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The Major Way Spider-Man: Into The Spider-Verse Inspired Ms. Marvel

"Ms. Marvel," as the latest installment in the ongoing epic known as the Marvel Cinematic Universe, will obviously have strong connections to the movies and TV shows that came before it. We already know that Kamala Khan (Iman Vellani) is a superhero fan in addition to being a superhero herself. Her love for Captain Marvel (Brie Larson) is well known, and she's just one of the legendary Avengers who Khan is seen looking up to on the show.

We also know that "Ms. Marvel" has a direct connection to "Spider-Man: No Way Home" thanks to a brief shot of Agent Cleary (Arian Moayed) in the trailer. But in a recent interview with "Ms. Marvel" directors Adil El Arbi and Bilall Fallah, the filmmakers revealed a surprising creative influence that another recent big-screen take on Spider-Man had on the show.

That would be "Spider-Man: Into the Spider-Verse," the animated Spider-Man feature film that had a big impact on the visual style of "Ms. Marvel."

The visuals of Into the Spider-Verse helped inspire the style of Ms. Marvel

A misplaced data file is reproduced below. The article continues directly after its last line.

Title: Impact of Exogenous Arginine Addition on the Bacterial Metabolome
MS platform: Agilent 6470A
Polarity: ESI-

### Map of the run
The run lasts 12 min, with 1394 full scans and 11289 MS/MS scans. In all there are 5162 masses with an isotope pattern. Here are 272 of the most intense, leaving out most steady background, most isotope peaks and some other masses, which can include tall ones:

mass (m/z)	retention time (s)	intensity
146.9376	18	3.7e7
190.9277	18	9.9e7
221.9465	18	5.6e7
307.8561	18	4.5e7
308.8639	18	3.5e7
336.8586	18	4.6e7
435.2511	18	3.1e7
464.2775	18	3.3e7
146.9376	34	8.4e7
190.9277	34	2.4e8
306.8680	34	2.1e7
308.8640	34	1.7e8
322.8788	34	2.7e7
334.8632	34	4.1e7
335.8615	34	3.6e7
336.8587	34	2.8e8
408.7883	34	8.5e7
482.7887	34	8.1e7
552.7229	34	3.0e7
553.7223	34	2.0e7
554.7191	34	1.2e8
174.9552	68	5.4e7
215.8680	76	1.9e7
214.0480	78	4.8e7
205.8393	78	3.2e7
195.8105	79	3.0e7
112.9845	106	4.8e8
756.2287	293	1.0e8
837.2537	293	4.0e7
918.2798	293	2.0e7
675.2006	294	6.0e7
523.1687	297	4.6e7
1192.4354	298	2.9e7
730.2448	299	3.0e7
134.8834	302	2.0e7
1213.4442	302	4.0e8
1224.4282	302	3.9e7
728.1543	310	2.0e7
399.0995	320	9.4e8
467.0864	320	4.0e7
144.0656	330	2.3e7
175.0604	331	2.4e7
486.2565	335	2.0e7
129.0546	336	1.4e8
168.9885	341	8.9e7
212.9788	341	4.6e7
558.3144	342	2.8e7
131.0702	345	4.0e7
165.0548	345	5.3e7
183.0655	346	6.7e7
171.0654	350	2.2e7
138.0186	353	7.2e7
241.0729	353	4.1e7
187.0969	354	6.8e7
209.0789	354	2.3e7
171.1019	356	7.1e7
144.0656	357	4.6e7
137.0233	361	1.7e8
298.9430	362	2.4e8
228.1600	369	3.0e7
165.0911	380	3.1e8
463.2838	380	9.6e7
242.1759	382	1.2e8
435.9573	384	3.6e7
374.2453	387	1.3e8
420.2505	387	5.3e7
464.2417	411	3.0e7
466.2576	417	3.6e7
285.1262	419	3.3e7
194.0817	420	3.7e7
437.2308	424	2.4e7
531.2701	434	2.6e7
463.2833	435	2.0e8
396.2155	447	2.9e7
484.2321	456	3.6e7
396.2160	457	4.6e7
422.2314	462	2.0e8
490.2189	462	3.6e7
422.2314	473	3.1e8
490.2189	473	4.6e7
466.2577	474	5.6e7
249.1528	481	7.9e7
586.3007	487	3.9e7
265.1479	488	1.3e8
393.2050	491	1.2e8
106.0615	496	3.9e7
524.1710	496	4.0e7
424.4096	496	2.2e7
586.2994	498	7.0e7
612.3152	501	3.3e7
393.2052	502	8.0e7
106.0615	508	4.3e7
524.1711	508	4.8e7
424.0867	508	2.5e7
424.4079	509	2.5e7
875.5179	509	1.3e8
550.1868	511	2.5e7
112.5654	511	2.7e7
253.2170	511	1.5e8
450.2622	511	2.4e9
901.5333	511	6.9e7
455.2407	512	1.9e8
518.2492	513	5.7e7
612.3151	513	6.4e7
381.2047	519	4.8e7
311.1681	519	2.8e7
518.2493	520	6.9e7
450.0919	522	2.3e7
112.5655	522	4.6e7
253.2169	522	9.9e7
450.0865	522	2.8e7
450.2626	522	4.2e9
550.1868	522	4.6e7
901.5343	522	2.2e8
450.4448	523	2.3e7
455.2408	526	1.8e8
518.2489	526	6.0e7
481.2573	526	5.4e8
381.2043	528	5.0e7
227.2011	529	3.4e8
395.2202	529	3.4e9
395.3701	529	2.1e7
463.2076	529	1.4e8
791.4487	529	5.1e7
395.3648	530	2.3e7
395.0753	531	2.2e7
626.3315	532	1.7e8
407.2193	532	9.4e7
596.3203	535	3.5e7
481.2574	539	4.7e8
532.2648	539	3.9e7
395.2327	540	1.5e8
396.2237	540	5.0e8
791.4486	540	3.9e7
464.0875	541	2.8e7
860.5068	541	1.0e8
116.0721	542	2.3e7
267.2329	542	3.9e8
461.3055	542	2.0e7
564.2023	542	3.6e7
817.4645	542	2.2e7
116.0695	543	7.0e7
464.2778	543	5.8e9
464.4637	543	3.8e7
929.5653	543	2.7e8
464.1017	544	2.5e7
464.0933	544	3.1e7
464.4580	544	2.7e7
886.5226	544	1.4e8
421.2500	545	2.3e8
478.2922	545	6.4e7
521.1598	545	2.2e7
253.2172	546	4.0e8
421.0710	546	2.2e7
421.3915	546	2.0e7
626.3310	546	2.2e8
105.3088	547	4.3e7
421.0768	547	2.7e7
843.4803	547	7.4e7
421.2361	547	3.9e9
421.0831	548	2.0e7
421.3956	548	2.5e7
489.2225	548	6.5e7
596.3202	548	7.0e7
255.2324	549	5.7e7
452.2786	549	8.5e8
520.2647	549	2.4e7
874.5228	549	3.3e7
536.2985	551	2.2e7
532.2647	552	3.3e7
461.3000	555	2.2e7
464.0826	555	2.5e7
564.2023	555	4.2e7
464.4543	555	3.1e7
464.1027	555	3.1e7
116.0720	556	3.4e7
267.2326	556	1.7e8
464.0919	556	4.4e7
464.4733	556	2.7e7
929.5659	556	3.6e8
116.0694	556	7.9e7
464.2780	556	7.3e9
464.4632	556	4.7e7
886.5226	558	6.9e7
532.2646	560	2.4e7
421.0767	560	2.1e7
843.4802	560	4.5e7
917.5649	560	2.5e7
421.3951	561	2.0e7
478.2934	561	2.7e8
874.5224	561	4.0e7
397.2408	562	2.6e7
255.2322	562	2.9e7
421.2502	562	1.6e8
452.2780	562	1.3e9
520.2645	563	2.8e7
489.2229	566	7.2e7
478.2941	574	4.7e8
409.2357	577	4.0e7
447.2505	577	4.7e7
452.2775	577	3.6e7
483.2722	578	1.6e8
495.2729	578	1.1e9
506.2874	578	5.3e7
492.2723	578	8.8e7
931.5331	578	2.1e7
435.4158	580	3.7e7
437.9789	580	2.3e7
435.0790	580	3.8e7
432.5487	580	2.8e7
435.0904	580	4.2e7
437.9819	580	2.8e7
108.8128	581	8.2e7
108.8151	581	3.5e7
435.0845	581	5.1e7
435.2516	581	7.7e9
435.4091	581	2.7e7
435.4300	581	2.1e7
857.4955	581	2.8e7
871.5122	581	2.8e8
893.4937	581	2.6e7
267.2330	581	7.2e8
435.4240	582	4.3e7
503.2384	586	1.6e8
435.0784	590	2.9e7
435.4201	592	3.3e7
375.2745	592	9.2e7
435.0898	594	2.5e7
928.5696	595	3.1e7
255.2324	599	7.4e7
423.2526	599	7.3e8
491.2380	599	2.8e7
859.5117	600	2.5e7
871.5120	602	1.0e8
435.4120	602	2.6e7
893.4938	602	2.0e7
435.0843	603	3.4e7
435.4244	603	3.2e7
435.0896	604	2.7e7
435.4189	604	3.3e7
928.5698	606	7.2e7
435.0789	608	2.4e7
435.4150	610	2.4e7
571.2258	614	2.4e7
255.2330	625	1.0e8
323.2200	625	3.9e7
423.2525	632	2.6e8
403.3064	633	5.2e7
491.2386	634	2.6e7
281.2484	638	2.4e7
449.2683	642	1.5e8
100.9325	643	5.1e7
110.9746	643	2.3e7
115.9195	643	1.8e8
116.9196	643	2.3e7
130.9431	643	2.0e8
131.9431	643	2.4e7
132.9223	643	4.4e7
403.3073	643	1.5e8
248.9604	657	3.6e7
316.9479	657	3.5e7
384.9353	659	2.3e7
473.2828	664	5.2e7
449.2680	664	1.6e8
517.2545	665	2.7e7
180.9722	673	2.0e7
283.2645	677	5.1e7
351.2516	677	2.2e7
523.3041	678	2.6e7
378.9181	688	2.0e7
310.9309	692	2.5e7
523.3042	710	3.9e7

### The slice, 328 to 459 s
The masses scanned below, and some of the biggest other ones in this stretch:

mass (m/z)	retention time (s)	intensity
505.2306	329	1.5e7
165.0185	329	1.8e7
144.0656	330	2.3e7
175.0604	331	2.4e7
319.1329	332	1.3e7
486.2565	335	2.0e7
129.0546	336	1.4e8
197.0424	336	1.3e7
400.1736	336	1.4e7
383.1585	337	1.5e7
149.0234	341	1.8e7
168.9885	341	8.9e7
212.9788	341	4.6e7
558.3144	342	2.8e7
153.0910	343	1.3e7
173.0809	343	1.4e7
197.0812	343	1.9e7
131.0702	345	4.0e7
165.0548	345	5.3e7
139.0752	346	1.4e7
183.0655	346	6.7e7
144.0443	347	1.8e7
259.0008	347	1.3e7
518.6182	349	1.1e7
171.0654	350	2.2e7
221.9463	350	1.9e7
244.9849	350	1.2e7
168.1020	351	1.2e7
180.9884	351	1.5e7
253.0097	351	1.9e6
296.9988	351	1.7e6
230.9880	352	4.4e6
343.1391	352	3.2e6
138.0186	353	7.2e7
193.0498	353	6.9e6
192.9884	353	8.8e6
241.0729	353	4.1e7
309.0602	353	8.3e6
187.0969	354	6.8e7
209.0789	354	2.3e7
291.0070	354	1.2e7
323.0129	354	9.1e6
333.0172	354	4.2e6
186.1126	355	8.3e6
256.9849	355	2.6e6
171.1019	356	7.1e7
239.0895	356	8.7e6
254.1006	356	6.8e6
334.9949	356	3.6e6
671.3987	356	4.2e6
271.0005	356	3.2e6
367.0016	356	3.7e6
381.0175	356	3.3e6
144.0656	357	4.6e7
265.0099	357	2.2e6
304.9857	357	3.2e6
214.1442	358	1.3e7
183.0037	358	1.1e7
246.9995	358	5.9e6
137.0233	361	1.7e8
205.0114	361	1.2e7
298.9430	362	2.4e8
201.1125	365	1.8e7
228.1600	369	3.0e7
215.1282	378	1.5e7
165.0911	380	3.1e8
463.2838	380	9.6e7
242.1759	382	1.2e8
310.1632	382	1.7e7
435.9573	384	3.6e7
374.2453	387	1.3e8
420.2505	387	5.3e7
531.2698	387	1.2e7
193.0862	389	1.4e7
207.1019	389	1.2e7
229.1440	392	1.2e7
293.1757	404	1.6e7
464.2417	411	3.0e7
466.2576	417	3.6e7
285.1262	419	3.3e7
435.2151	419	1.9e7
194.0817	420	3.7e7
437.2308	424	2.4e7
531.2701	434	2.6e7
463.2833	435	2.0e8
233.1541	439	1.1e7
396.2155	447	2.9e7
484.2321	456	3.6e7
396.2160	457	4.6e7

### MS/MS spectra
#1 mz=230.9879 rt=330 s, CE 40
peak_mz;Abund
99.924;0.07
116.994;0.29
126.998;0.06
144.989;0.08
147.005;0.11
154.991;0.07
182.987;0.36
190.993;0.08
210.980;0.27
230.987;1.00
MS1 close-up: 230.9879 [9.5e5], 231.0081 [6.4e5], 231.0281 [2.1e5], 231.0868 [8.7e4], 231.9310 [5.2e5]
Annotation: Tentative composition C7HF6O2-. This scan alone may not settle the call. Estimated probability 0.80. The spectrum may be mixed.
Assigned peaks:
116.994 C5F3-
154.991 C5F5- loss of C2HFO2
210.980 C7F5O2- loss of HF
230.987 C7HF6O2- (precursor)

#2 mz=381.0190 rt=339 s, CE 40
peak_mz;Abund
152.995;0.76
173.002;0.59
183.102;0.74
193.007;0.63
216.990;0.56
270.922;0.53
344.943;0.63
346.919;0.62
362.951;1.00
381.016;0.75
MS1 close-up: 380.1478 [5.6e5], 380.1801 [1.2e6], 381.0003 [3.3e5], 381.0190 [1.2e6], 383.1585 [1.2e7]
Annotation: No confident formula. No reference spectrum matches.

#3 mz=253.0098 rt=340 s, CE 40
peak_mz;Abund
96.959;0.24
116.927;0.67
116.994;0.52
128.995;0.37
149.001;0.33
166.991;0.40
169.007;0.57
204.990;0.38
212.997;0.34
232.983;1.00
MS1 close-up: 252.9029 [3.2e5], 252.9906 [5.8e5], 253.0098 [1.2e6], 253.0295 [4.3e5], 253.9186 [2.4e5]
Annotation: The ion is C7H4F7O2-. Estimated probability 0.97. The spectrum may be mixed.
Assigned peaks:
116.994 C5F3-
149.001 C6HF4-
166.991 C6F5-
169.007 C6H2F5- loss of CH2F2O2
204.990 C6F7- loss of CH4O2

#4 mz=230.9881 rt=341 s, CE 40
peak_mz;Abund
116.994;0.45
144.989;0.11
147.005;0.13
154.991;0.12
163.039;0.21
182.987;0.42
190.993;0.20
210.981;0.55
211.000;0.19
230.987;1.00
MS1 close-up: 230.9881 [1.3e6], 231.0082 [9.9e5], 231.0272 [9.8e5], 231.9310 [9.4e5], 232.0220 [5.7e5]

In a video interview with Beyond the Trailer, "Ms. Marvel" directors Adil El Arbi and Bilall Fallah were asked about the show's animated doodles that appear over the live-action shots, reflecting the thoughts and feelings going on inside Kamala Khan's head. El Arbi revealed that the inspiration for these sequences came directly from comic books. "We just love the aesthetic of the comic books," said the filmmaker.

He then shared another noteworthy bit of inspiration: "We were, like, also enormously inspired by 'Into the Spider-Verse. We were thinking, 'Imagine if we can make a live-action version of that?'"

"It was important for us to get inside Kamala Khan's head and really portray her dream world and her fantasy," added El Arbi. It sounds like a no-brainer, but the pair revealed that they had concerns that Marvel Studio's Chief Creative Officer Kevin Feige might not sign off on the concept since it marks a stylistic difference from everything else that's been in the Marvel Cinematic Universe so far. "It wasn't in the script or anything," revealed Fallah. Apparently, the two had to do an elaborate presentation for the exec in order to sell the suits on their ambitious visual ideas.

Obviously, the presentation worked and the comic book (and "Spider-Verse")-style animations made it into the series. And thanks to Adil El Arbi and Bilall Fallah, the MCU is now just a little bit more animated.